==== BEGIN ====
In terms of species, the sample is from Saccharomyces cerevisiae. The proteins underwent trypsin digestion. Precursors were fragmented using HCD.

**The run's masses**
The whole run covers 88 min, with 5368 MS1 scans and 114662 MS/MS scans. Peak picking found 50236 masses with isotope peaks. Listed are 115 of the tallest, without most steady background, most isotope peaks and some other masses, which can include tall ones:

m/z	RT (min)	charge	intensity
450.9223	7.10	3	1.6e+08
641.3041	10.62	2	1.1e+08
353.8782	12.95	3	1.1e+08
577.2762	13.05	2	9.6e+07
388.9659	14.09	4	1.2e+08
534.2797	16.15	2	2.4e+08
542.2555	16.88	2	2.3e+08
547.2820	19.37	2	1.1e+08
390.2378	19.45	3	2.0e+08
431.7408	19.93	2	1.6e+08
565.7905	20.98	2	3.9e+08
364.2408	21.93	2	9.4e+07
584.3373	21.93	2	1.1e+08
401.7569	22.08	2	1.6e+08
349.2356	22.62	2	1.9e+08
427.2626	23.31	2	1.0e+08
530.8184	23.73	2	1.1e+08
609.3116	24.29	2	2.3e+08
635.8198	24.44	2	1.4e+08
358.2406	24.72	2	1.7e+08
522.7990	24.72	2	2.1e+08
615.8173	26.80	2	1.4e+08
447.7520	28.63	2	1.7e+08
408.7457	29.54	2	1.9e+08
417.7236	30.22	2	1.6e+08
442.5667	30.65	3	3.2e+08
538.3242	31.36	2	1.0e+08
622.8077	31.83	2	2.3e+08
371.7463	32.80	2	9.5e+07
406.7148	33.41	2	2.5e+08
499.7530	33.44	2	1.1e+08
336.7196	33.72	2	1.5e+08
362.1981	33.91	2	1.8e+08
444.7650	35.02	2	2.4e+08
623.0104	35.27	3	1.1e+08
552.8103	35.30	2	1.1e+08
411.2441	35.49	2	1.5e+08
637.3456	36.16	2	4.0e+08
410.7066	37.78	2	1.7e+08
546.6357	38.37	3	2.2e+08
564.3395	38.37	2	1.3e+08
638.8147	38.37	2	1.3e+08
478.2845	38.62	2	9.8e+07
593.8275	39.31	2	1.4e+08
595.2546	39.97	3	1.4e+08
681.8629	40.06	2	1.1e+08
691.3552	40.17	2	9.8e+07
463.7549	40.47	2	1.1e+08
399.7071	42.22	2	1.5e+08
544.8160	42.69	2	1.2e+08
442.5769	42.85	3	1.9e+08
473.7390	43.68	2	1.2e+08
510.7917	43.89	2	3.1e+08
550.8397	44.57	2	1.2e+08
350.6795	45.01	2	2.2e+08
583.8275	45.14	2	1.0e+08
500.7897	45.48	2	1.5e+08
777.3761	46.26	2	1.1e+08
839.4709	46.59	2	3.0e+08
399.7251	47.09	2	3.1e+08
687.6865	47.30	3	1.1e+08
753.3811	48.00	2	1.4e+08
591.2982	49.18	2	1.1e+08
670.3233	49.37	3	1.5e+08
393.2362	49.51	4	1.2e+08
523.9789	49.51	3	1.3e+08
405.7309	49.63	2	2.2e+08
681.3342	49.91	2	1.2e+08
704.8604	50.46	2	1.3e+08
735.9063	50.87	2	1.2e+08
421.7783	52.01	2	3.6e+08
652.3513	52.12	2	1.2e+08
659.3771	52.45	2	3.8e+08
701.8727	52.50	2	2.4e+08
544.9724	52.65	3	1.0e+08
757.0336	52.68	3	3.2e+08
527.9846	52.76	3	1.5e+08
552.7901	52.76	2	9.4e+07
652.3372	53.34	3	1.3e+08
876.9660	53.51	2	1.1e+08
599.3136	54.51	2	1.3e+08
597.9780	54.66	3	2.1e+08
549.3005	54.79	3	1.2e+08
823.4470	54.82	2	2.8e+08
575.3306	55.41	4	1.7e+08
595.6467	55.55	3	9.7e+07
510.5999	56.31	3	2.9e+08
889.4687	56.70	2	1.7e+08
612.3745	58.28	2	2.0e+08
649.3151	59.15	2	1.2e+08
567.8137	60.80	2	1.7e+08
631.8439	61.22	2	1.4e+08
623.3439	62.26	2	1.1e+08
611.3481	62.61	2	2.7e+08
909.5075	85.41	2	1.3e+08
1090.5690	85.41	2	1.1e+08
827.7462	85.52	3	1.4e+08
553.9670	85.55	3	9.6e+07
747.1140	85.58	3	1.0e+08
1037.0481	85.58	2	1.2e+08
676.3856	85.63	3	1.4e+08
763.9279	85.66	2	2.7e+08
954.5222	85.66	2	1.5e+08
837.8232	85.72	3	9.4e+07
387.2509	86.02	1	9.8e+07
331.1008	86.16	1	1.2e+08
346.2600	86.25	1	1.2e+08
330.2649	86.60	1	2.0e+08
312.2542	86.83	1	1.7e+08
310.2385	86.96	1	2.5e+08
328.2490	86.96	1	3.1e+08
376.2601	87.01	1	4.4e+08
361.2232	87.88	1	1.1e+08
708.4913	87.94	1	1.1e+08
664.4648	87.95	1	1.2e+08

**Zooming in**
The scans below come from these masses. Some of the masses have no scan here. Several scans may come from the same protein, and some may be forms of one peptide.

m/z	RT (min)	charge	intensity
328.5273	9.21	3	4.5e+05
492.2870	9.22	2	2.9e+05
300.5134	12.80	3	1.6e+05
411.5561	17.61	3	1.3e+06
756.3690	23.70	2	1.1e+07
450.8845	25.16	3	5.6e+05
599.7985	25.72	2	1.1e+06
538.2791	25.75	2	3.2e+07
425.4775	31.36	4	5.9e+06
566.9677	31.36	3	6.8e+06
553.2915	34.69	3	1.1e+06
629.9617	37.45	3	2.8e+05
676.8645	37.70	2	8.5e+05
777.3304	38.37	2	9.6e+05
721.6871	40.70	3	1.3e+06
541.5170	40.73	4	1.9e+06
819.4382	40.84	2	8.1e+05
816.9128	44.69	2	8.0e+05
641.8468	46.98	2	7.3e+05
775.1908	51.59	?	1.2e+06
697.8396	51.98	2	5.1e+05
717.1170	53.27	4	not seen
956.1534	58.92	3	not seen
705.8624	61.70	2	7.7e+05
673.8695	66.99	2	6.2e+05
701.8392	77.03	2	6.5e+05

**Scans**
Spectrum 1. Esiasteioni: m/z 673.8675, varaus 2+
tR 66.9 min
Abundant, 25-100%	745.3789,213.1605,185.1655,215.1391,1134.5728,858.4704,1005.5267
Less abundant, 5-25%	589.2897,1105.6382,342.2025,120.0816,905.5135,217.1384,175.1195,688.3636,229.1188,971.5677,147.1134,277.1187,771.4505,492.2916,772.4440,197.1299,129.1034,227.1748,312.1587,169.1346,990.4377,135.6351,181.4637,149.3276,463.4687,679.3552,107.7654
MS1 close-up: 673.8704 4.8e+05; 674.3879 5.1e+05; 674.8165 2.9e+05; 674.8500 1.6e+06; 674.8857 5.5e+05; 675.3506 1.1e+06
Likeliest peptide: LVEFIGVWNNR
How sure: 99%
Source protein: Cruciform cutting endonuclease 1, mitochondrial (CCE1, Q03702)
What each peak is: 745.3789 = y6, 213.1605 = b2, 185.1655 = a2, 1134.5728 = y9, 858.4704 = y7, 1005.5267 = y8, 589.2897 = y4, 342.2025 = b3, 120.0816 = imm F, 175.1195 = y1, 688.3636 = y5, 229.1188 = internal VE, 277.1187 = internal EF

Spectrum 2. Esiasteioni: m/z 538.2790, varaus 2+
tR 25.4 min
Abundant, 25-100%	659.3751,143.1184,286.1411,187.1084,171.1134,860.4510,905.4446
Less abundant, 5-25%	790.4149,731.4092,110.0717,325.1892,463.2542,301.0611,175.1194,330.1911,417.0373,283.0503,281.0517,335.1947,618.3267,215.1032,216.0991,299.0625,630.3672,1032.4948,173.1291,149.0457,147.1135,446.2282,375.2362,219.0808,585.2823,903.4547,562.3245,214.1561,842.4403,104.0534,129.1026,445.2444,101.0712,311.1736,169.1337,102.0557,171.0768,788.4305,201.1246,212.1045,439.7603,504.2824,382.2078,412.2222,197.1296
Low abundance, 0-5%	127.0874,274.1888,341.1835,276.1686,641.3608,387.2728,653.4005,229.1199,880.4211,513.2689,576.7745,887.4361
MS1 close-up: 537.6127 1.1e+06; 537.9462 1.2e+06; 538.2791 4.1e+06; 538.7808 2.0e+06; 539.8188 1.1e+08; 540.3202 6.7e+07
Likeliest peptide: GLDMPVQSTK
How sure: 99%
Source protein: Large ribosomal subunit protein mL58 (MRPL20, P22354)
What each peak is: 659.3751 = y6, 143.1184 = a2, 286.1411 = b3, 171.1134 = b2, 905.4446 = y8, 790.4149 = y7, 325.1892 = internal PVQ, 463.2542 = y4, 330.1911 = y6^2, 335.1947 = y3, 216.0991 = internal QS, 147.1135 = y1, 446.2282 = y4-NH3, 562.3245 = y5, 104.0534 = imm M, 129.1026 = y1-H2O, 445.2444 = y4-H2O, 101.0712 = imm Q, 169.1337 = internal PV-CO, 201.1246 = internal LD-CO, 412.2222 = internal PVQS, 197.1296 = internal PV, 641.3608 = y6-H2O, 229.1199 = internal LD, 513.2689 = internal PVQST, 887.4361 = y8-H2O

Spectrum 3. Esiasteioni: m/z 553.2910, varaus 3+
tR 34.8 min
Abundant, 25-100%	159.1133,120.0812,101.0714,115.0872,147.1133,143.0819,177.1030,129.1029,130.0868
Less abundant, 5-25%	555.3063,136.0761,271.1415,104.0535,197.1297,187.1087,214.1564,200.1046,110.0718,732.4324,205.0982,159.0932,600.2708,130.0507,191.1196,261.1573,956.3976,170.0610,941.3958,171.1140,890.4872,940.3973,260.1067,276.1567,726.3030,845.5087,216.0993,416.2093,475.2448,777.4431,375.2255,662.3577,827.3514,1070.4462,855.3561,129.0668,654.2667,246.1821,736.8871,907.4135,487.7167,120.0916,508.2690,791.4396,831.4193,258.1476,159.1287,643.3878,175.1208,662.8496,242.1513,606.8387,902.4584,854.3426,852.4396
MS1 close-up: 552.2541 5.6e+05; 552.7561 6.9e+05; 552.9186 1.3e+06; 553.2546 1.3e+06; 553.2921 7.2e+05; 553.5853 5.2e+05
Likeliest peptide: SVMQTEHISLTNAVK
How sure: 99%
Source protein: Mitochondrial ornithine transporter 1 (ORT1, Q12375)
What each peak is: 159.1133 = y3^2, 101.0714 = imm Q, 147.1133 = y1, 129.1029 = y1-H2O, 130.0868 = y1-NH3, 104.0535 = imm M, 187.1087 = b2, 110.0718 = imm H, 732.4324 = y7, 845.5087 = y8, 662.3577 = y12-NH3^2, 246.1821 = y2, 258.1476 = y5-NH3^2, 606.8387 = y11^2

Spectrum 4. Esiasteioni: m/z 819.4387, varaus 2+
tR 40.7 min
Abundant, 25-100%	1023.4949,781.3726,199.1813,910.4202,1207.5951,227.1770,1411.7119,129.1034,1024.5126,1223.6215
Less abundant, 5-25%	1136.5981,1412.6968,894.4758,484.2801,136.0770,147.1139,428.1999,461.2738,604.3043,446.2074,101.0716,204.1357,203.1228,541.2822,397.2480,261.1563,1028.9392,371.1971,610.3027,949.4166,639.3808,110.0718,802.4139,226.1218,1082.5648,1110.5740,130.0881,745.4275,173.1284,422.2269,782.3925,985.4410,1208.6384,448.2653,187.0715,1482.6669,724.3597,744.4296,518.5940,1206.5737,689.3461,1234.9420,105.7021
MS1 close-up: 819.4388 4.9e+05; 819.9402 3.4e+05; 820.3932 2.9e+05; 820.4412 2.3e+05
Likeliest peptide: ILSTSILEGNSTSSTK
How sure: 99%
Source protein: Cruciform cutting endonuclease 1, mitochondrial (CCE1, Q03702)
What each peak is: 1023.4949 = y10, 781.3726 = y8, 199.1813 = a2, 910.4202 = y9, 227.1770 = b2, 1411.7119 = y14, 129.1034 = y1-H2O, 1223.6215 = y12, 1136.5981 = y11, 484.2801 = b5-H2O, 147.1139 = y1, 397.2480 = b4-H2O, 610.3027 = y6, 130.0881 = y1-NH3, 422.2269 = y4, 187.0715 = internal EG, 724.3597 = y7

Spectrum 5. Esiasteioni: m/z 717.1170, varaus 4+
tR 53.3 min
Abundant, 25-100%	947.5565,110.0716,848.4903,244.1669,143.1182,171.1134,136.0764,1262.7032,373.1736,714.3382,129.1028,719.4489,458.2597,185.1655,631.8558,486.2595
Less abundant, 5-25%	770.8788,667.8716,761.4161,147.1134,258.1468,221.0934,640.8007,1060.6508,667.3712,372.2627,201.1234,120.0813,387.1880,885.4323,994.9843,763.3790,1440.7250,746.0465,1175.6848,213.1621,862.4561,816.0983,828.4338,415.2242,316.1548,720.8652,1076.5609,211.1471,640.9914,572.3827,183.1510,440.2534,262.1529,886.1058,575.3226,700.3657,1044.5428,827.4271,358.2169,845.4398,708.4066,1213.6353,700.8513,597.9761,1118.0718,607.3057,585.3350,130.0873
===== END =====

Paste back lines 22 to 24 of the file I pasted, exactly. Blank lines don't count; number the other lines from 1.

609.3116	24.29	2	2.3e+08
635.8198	24.44	2	1.4e+08
358.2406	24.72	2	1.7e+08